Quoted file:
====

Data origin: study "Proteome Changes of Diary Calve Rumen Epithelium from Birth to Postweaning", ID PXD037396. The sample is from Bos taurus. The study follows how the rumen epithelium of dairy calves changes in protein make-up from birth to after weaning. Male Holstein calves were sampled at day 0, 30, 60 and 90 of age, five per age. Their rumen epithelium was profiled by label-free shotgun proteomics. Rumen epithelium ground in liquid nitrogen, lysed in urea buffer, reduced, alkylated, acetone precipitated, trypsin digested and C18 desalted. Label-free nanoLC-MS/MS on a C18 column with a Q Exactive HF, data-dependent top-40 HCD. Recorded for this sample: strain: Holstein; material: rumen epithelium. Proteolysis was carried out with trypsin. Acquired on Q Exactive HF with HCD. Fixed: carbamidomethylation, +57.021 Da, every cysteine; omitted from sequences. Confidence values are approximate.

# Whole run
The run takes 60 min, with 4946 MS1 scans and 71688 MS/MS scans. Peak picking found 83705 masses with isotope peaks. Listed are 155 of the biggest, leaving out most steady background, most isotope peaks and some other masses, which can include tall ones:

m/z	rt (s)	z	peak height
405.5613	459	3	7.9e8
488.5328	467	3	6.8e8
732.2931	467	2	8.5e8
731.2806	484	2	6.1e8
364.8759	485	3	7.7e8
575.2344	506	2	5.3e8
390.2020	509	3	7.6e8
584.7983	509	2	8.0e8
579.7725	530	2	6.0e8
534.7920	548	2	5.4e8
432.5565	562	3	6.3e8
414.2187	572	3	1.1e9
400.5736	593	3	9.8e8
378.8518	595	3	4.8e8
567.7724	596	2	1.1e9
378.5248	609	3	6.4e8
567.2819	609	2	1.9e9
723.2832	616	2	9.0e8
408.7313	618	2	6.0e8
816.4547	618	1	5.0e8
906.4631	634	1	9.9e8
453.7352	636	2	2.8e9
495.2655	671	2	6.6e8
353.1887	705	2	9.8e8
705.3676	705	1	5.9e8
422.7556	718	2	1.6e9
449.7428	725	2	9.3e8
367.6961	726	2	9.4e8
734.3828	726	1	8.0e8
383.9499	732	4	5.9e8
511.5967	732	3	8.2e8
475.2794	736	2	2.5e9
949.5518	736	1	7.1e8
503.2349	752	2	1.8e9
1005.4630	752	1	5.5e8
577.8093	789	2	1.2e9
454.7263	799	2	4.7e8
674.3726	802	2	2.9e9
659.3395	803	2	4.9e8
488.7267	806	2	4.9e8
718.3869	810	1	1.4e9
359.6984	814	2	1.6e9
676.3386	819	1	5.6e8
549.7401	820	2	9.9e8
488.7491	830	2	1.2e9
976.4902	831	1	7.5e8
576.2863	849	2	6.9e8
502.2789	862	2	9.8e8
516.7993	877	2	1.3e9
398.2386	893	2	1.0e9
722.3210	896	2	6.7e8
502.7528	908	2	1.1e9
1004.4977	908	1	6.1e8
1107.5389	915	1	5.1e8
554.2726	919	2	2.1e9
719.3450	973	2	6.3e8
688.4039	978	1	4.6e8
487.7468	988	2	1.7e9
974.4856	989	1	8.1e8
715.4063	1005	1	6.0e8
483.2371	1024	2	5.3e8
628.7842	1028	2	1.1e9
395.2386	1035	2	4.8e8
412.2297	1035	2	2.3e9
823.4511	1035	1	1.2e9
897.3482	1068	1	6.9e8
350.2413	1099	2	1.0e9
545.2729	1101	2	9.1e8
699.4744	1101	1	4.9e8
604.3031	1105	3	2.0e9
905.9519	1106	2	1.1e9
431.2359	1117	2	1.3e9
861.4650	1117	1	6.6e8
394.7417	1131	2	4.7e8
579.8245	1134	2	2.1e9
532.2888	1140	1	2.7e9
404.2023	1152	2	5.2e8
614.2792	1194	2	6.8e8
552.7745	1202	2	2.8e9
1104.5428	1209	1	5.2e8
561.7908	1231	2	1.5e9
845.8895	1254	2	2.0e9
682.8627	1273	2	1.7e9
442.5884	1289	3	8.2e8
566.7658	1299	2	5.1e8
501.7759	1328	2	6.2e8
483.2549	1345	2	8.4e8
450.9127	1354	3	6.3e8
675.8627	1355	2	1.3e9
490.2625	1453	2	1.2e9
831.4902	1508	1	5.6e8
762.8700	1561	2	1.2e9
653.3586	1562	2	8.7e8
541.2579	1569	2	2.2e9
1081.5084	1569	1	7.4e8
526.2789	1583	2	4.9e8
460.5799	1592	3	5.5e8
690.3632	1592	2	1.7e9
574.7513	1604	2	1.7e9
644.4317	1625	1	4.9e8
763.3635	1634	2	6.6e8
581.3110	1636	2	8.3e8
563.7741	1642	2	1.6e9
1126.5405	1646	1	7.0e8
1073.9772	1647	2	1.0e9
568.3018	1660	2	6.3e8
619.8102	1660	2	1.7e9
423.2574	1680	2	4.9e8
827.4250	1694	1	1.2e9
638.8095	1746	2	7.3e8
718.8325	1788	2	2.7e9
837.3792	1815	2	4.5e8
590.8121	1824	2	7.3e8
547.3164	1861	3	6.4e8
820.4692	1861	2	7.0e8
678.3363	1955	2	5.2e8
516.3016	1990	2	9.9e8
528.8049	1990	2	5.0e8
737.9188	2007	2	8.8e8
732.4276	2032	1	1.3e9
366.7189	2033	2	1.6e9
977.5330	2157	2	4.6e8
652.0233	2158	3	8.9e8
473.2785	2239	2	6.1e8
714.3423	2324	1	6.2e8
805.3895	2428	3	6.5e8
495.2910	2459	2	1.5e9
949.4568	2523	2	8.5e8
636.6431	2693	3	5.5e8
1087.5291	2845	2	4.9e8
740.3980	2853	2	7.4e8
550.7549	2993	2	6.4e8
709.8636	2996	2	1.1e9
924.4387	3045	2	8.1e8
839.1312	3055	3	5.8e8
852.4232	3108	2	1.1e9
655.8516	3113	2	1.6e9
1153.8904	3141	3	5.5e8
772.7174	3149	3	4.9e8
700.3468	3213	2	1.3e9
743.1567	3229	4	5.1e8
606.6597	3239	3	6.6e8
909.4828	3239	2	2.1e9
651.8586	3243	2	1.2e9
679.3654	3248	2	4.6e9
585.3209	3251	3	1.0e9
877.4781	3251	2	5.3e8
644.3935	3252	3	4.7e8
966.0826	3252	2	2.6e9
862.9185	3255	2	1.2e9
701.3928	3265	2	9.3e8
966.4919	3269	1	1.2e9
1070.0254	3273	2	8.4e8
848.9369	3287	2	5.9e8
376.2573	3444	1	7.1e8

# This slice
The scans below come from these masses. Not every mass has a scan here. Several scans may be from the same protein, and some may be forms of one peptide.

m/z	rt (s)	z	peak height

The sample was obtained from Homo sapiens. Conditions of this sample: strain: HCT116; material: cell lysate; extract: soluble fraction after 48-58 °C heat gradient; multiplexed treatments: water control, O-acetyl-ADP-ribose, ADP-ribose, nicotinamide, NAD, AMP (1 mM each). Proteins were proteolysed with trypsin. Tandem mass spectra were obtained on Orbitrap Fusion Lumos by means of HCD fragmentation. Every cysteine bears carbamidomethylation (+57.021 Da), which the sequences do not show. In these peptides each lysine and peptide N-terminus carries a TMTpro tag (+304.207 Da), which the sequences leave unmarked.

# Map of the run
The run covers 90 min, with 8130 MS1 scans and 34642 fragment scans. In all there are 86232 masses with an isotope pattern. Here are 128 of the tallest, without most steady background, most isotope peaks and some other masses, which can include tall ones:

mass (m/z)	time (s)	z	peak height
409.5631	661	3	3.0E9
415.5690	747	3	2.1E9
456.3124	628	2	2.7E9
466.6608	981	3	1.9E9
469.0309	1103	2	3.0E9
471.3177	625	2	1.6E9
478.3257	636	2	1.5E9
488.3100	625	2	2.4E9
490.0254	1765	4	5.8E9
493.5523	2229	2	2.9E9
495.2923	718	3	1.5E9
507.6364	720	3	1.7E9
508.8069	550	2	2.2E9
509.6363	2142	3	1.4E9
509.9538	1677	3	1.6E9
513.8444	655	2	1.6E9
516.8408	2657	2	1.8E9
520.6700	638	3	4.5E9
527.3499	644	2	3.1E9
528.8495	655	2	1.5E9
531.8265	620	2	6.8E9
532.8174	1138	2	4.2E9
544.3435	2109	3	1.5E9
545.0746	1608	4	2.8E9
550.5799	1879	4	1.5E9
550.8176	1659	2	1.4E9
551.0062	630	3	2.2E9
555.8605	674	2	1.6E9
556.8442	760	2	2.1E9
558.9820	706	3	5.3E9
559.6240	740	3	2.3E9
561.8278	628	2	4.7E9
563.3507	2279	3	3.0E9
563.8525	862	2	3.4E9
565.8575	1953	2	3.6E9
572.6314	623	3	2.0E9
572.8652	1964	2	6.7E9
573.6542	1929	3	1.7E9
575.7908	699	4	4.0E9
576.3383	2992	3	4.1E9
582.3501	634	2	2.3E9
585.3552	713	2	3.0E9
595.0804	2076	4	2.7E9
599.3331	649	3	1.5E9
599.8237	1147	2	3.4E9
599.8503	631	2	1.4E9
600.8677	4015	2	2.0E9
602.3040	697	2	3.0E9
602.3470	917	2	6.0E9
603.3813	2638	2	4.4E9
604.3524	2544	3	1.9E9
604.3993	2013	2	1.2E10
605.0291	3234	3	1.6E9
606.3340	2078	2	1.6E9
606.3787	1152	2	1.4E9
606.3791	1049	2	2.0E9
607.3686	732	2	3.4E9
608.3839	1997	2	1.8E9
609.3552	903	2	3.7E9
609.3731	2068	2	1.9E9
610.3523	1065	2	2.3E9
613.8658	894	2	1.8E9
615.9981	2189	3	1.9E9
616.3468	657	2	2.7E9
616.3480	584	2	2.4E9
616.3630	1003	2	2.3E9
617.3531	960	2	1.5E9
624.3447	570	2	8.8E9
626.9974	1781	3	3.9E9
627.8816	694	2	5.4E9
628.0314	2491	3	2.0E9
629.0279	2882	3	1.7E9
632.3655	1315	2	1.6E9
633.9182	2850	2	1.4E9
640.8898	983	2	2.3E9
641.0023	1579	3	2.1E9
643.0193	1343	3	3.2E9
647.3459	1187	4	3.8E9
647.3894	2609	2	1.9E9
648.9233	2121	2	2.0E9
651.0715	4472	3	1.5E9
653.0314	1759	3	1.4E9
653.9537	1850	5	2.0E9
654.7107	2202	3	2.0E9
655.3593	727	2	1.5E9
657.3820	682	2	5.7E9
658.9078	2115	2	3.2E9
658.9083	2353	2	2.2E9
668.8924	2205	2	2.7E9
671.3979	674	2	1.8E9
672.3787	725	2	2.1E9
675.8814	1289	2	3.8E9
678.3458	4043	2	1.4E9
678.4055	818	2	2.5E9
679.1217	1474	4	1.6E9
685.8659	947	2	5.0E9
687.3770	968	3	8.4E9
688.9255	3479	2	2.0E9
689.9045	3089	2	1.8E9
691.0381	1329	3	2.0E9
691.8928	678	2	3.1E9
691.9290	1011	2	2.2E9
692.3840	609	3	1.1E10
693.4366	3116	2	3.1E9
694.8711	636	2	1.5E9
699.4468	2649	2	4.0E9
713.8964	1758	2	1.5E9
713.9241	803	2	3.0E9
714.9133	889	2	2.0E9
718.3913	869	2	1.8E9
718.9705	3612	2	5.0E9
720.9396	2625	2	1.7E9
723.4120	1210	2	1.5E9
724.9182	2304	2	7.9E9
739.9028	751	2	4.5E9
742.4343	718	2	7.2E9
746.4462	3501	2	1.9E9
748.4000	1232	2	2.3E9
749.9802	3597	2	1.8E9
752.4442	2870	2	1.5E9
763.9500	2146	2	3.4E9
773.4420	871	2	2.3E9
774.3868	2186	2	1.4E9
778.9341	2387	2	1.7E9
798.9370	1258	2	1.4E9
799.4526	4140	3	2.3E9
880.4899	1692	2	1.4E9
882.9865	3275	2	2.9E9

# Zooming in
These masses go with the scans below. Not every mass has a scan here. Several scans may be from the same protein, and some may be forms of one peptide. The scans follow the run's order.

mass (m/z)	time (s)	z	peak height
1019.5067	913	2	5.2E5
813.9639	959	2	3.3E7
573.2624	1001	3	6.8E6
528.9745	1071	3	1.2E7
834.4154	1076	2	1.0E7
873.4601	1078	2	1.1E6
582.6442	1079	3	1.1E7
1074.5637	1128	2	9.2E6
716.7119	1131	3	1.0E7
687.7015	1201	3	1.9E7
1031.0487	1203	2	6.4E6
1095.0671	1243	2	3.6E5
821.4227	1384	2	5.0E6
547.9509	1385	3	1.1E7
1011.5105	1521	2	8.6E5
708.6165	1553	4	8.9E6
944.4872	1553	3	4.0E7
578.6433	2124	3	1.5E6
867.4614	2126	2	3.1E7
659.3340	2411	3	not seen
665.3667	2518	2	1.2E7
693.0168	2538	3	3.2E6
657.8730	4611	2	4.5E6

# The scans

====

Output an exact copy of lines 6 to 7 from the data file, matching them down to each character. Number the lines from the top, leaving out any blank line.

488.5328	467	3	6.8e8
732.2931	467	2	8.5e8